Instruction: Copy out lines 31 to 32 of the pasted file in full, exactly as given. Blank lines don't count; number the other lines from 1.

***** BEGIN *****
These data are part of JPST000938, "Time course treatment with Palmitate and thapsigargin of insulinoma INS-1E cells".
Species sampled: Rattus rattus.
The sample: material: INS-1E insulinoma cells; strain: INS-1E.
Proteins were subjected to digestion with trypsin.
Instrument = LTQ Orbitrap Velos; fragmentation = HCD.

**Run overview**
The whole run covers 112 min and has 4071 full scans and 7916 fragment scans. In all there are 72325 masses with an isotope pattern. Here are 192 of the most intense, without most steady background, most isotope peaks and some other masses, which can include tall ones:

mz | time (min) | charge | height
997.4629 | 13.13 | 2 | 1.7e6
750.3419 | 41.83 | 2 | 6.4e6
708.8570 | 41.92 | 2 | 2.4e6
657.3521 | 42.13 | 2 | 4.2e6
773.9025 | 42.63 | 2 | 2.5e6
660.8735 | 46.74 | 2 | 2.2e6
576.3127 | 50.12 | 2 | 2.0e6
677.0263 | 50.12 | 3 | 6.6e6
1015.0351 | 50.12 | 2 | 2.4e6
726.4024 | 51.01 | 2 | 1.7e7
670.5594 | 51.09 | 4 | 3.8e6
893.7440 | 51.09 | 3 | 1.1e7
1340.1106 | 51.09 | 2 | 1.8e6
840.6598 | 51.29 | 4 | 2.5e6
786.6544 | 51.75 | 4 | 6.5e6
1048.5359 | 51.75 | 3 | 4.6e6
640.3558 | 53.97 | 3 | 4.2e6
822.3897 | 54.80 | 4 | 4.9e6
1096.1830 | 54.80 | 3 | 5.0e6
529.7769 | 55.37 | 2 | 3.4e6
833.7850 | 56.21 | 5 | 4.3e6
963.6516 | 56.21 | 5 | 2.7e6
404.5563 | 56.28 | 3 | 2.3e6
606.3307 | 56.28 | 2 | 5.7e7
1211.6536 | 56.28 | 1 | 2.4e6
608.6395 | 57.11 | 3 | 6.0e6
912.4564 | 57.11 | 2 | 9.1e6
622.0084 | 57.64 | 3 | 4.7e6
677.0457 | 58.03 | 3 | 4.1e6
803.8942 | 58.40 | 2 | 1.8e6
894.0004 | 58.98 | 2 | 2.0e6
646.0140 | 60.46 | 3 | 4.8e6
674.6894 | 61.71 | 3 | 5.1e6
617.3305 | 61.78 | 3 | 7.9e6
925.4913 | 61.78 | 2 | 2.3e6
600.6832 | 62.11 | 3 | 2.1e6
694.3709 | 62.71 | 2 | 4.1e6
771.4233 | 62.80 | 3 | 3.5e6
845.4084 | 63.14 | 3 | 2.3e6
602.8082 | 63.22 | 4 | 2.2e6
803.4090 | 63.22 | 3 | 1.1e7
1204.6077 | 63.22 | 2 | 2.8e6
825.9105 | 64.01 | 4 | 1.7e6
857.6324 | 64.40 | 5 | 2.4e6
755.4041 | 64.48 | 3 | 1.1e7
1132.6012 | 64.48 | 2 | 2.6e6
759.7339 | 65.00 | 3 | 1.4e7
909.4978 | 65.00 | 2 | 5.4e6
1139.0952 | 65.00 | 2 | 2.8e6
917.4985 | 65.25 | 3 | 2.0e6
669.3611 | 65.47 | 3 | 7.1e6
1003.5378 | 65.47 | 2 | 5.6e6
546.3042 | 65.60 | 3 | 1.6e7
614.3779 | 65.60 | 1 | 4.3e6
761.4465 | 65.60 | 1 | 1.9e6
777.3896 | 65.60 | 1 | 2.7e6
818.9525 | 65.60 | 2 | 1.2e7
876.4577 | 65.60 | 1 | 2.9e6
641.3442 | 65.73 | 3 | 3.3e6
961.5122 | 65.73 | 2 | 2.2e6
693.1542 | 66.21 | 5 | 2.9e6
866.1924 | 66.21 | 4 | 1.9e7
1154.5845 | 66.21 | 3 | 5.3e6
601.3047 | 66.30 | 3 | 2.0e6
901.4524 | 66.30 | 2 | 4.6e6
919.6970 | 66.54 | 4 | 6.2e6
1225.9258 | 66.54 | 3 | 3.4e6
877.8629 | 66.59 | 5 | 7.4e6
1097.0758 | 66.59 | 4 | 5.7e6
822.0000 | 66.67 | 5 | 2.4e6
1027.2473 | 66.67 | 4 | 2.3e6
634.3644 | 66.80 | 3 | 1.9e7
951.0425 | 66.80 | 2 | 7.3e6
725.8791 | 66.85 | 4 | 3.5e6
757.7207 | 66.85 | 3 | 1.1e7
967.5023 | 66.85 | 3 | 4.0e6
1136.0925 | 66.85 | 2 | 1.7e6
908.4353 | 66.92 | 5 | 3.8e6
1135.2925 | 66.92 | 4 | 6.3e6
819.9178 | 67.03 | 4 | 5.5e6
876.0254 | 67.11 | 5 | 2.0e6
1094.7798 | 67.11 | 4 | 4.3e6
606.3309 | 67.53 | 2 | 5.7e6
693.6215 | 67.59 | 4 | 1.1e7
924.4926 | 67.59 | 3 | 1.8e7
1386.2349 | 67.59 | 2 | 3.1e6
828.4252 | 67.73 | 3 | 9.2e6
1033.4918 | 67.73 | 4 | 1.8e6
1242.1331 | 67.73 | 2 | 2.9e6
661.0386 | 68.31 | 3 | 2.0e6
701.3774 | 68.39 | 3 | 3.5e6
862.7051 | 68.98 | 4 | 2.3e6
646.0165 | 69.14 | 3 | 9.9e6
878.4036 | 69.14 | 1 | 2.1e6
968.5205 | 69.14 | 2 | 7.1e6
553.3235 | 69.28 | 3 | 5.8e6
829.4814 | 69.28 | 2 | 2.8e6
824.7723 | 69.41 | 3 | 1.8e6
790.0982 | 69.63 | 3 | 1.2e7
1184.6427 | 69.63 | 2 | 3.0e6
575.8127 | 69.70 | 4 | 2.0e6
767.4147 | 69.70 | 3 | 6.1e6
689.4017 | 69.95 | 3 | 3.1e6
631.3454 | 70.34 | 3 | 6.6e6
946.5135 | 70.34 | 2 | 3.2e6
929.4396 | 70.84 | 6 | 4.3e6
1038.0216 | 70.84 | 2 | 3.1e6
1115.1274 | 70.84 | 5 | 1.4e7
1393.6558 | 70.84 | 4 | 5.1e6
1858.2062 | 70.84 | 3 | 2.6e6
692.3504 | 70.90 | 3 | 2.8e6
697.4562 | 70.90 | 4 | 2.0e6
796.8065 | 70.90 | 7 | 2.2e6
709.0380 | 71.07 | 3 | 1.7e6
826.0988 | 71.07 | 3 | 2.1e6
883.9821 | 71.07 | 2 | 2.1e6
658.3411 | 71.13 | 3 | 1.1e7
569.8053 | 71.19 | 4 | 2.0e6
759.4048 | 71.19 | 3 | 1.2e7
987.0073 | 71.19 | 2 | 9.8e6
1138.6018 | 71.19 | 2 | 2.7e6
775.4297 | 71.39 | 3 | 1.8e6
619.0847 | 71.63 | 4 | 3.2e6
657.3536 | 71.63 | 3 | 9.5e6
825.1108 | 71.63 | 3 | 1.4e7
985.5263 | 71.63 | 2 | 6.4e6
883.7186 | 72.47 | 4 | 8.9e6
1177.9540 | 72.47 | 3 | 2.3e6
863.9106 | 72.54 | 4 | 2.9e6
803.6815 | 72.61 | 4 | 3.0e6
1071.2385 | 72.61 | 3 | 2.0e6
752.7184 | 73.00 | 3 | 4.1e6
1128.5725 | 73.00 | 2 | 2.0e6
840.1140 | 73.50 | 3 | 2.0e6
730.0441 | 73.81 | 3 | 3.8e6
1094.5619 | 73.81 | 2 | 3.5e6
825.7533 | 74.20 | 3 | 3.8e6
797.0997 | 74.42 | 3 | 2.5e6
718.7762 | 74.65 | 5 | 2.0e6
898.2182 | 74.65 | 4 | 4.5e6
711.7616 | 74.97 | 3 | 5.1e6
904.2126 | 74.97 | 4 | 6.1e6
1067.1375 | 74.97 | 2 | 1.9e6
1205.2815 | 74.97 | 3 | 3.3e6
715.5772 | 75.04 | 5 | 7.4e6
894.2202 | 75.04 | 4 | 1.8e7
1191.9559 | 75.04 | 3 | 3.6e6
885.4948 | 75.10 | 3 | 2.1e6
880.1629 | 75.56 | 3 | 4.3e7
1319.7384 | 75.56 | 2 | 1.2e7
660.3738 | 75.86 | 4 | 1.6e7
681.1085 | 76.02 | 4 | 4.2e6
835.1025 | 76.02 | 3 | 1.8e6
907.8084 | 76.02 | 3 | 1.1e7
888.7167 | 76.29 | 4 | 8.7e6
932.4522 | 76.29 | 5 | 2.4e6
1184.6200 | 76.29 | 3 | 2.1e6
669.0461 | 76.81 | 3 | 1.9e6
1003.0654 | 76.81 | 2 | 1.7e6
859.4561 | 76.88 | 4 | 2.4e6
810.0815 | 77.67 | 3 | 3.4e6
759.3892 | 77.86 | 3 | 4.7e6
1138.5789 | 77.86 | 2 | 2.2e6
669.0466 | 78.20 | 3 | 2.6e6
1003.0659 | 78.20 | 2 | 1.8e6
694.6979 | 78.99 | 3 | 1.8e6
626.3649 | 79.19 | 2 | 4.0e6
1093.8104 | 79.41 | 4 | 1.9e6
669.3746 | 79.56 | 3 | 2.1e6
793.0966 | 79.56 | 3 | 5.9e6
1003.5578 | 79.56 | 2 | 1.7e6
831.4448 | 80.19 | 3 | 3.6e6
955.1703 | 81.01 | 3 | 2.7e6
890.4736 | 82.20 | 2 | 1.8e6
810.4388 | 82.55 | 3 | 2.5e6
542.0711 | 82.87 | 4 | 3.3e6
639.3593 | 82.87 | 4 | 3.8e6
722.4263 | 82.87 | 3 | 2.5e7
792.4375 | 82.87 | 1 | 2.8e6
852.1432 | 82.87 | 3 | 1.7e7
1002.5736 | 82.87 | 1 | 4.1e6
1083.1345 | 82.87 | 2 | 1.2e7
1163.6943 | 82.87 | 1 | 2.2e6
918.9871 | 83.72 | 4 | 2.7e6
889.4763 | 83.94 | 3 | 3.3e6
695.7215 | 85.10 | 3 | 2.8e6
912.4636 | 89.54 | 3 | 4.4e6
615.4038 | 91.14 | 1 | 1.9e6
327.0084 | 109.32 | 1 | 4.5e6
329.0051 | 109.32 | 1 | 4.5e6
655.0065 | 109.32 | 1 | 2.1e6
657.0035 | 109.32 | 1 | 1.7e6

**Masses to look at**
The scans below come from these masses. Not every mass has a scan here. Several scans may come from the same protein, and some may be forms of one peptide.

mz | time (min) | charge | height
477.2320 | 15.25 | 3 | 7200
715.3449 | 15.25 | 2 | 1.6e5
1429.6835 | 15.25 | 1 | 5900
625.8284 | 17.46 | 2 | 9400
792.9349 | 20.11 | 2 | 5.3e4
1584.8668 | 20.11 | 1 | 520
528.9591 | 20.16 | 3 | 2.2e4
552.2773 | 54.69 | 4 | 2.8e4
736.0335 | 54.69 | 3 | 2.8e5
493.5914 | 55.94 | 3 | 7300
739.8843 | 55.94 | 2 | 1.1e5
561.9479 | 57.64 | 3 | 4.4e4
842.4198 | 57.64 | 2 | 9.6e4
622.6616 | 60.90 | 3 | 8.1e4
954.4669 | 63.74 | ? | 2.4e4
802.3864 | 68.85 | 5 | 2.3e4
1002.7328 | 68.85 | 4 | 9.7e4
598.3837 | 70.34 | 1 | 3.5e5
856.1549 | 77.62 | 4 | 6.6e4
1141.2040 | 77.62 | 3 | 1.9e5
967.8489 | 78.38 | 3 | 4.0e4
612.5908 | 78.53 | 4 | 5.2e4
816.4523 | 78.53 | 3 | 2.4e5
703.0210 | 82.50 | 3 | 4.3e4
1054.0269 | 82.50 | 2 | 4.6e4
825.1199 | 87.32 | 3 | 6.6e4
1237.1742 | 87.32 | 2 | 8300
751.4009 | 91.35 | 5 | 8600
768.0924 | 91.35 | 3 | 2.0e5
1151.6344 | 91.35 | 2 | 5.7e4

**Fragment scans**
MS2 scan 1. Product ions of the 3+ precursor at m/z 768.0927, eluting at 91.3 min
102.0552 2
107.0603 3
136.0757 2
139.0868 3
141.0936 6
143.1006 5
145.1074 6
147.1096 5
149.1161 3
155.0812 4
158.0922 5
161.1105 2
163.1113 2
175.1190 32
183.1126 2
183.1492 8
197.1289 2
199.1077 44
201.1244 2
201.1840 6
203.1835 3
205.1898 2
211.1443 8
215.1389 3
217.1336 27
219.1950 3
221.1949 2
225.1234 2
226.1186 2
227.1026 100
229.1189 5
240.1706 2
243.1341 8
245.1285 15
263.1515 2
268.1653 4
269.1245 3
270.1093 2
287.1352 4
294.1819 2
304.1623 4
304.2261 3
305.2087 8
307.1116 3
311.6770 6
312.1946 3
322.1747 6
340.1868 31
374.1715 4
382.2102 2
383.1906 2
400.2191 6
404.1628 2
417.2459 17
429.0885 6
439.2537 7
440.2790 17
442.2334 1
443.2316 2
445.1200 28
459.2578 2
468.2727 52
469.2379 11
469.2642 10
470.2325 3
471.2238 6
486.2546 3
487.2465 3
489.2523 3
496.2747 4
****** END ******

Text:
404.5563 | 56.28 | 3 | 2.3e6
606.3307 | 56.28 | 2 | 5.7e7